Outbound Marketing vs Inbound Marketing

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Sometimes when I feel a need to stretch my legs, I would take a short walk to my neighborhood Starbucks with just my phone, house key, and a book (currently it’s been Kevin Kwan’s Rich People Problems). And sometimes, I’d people-watch, peering over my paperback from time to time. I know that I am young, but I am still surprised by how fast the digital age, that started in the 1970s, would quickly consume many aspects of my life in just 20 years. Everyone’s on an electronic device. While I still prefer the smell of actual books over the convenience of kindles and looking at advertisements on Starbucks’ pinboard, I know I’d probably have an anxiety attack without my phone and that online marketing really works when I end up buying a super expensive hair dryer because some Instagram celebrities I was following, raved about it.

With the rapid development of the internet and the constant updates to technology over the years, it is no surprise that businesses are investing more in inbound marketing in their internet marketing. (Now that was a mouthful to say). To understand inbound marketing, we must also understand outbound marketing. My goal here is to compare the two and persuade you that one is better than the other especially if you want to target people my age (who will most likely be your major consumers when we start making big bucks after graduation), and of course, everyone else in the States that average 11 hours of screen time a day. Think of the endless opportunities in internet marketing!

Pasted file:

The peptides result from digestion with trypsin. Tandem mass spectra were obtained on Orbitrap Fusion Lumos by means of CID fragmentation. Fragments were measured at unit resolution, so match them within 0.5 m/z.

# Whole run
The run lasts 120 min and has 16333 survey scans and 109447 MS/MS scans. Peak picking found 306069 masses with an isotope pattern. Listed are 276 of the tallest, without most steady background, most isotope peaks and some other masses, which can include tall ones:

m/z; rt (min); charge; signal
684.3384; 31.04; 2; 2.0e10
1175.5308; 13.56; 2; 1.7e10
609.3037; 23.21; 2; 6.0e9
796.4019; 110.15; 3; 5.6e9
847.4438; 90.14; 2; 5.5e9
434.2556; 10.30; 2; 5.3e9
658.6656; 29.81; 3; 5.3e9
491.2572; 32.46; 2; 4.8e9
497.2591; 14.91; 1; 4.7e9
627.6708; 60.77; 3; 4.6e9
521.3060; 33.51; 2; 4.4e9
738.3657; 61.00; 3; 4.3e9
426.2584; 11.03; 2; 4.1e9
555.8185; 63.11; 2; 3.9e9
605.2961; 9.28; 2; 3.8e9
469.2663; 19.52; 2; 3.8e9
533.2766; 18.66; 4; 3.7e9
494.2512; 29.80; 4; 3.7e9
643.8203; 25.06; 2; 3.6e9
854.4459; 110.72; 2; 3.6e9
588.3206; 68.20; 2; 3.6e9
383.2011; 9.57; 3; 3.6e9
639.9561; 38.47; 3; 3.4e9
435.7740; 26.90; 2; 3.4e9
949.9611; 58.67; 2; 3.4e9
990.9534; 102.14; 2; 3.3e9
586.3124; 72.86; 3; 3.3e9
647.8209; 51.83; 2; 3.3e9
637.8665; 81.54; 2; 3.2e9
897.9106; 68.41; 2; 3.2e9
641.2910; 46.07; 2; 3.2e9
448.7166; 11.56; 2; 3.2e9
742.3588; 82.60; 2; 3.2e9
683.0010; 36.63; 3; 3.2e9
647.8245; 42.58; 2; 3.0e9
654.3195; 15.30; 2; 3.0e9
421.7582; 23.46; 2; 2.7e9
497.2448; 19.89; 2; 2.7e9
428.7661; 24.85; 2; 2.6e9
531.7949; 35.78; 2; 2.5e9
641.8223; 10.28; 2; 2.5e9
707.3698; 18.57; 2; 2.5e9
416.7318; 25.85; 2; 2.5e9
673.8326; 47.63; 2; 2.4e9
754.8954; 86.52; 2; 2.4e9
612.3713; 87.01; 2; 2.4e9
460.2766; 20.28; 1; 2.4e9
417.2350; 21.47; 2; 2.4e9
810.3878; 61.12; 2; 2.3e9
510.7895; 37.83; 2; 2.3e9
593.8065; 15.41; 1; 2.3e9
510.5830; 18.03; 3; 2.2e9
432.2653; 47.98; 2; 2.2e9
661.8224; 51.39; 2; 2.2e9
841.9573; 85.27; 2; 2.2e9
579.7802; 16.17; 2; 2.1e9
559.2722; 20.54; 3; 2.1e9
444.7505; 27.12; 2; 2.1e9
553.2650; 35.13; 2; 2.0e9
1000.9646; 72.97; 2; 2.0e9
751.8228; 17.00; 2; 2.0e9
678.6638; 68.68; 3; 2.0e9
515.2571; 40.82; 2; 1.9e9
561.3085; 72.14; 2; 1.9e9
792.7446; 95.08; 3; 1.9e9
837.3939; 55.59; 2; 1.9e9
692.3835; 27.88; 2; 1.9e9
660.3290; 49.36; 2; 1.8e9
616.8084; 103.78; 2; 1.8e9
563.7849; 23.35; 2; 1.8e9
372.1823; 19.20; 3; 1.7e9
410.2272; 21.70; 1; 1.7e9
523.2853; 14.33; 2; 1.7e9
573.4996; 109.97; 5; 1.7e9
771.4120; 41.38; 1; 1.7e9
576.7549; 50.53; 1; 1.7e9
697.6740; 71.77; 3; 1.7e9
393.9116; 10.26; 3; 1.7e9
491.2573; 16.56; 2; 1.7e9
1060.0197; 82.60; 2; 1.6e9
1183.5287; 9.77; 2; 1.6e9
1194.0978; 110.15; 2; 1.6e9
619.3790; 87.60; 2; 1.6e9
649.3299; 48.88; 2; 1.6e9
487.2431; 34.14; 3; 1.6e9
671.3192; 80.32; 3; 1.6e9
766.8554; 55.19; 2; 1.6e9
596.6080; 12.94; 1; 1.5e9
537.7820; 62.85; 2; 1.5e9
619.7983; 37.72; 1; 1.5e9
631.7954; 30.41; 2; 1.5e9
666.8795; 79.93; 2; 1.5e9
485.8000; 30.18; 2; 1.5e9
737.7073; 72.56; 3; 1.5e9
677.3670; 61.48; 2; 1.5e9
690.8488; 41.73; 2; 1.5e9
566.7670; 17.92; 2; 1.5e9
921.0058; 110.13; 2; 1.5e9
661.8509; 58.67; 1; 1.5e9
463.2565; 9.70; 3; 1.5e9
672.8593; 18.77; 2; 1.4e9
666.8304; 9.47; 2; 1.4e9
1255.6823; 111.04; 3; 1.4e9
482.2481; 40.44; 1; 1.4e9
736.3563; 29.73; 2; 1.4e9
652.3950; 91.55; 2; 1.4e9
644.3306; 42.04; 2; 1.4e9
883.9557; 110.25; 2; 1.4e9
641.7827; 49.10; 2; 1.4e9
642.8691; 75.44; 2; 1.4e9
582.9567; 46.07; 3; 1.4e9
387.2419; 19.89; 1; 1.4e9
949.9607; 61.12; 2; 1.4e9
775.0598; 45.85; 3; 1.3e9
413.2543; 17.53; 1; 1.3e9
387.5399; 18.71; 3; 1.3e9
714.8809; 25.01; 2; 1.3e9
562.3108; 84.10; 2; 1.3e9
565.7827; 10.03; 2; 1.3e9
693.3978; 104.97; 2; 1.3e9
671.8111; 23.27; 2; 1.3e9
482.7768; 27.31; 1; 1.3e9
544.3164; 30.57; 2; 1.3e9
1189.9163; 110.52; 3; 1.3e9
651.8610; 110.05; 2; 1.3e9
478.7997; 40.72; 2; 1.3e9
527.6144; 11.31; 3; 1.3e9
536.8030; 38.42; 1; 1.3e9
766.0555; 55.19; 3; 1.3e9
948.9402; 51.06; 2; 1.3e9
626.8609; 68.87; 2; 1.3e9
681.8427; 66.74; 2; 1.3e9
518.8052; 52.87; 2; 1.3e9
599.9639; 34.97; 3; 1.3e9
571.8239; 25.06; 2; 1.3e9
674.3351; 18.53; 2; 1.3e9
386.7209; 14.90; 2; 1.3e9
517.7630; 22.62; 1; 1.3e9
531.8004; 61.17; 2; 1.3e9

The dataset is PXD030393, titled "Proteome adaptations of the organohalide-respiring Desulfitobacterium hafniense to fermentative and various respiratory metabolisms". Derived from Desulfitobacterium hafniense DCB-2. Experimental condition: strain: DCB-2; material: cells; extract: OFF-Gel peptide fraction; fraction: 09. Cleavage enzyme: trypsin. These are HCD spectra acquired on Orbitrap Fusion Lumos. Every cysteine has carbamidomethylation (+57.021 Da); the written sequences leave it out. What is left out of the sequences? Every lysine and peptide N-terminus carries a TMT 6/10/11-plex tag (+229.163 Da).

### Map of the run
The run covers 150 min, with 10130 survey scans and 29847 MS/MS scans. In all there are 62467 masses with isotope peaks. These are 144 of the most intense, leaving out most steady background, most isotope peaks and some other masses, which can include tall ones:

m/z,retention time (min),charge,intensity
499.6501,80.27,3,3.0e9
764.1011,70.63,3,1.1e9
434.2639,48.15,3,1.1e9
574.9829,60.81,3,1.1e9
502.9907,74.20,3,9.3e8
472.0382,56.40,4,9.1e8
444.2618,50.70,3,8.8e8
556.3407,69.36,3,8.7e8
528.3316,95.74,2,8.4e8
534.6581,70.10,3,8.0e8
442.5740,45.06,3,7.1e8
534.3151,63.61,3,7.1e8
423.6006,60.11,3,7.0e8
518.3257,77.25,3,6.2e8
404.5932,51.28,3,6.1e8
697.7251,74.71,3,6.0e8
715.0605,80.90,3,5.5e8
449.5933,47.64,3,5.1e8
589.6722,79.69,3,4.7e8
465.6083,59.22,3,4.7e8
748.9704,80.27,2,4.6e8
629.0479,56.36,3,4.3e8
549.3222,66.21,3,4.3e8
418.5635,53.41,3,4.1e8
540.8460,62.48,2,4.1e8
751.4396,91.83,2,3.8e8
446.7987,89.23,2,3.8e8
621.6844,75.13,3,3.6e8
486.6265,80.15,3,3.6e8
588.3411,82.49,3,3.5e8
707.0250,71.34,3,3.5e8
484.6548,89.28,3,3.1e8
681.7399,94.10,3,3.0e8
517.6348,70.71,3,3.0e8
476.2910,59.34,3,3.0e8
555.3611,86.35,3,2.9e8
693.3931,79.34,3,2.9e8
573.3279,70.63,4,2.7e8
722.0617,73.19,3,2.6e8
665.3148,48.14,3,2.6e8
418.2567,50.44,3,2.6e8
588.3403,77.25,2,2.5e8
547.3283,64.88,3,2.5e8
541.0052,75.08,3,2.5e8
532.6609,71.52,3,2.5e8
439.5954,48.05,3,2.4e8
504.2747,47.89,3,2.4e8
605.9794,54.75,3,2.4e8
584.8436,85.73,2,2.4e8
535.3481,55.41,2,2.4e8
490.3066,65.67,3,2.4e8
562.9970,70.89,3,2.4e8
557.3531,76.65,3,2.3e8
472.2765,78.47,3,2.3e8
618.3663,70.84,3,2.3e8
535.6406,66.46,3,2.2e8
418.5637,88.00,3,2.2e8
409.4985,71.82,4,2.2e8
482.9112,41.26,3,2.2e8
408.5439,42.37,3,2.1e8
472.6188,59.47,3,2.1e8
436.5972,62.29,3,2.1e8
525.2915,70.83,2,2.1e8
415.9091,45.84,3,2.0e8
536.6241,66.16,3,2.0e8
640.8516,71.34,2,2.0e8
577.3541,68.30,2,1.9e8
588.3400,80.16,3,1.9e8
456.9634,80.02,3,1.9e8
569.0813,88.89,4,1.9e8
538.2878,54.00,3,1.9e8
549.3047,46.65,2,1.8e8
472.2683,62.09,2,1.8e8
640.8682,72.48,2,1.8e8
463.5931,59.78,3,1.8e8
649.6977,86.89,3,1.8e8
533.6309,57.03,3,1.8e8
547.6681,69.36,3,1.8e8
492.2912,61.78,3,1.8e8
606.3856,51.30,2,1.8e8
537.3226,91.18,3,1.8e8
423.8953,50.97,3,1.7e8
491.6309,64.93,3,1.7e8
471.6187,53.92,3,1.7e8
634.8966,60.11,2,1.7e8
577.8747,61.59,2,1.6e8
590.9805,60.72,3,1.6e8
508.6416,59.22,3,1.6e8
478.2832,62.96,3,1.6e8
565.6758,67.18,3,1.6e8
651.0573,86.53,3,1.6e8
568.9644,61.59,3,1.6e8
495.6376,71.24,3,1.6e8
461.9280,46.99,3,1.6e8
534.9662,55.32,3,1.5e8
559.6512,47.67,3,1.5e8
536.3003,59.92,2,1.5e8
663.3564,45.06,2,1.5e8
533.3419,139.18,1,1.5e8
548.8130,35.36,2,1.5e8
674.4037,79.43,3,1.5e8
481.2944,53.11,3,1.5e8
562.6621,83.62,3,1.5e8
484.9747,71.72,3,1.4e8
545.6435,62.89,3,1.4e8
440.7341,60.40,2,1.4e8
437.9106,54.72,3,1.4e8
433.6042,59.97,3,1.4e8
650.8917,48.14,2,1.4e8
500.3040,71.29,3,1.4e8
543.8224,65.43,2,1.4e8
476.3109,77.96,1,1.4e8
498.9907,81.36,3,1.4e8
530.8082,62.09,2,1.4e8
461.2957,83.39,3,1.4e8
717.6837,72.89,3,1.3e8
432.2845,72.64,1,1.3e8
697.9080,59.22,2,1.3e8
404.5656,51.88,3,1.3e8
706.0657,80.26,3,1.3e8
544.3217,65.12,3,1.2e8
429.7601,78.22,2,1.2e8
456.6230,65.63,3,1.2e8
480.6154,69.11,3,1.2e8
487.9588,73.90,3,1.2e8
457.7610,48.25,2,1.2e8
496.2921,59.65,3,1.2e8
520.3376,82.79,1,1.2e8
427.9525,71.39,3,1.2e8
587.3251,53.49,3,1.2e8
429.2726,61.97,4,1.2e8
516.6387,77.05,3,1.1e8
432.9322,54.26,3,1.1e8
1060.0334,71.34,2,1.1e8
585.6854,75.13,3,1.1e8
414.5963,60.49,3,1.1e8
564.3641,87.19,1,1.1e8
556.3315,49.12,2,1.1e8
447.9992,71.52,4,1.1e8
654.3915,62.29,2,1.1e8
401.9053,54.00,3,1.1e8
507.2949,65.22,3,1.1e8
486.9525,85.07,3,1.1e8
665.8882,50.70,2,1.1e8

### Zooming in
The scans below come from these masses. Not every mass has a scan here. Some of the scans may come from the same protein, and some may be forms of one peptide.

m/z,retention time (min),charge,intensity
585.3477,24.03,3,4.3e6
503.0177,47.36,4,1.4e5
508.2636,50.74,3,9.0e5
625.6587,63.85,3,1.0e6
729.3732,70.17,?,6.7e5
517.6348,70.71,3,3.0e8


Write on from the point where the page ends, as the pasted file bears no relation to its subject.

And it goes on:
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The Outbound Marketing in Traditional Marketing

Before explaining the new trend that is inbound marketing, it’s best to explain the past in order to understand the present. That’s what history class taught me anyway: we learn from our past so we can do better in the future. Although, not everyone adopts this method…

Jokes aside, outbound marketing is a method of traditional marketing that seeks to drive sales through mass publications in TV ads, radio advertising, print advertising, email salesletters, direct mail, yellow pages, telemarketing, and outdoor billboards. In other words, these are the annoying “I’m going to shove myself in your face” type of advertisements that we tend to avoid. Unless, of course, you actually do enjoy your favorite TV show/movie being interrupted by TV commercials or having to open the door to hard-working salesmen that you just don’t have the time to entertain.

As intrusive as these methods are in our daily lives, they continue to exist and are now considered traditional marketing because they still work. They work because they are everywhere you go so that you unconsciously remember bits and pieces of different campaigns you may come across. They’ll pop up in your mind when you least expect. Traditional marketing uses outbound marketing strategies to reach everyone.

However, outbound marketing is no longer working as efficiently as it did in the past because consumers have adapted and learned how to avoid or tune out the tactics of traditional marketing. For example, streaming services like Netflix and Hulu now allow consumers to binge watch their favorite shows without advertisements, and Spotify Premium lets consumers enjoy music without interruption. Some do say that because we are on our phones so much that we no longer have time to look at billboards anymore. I would beg to differ since I get motion sickness from being on my phone in a moving vehicle and I’d like to not be on my phone while crossing the streets so I can watch out for cars. And I love billboards (the good ones).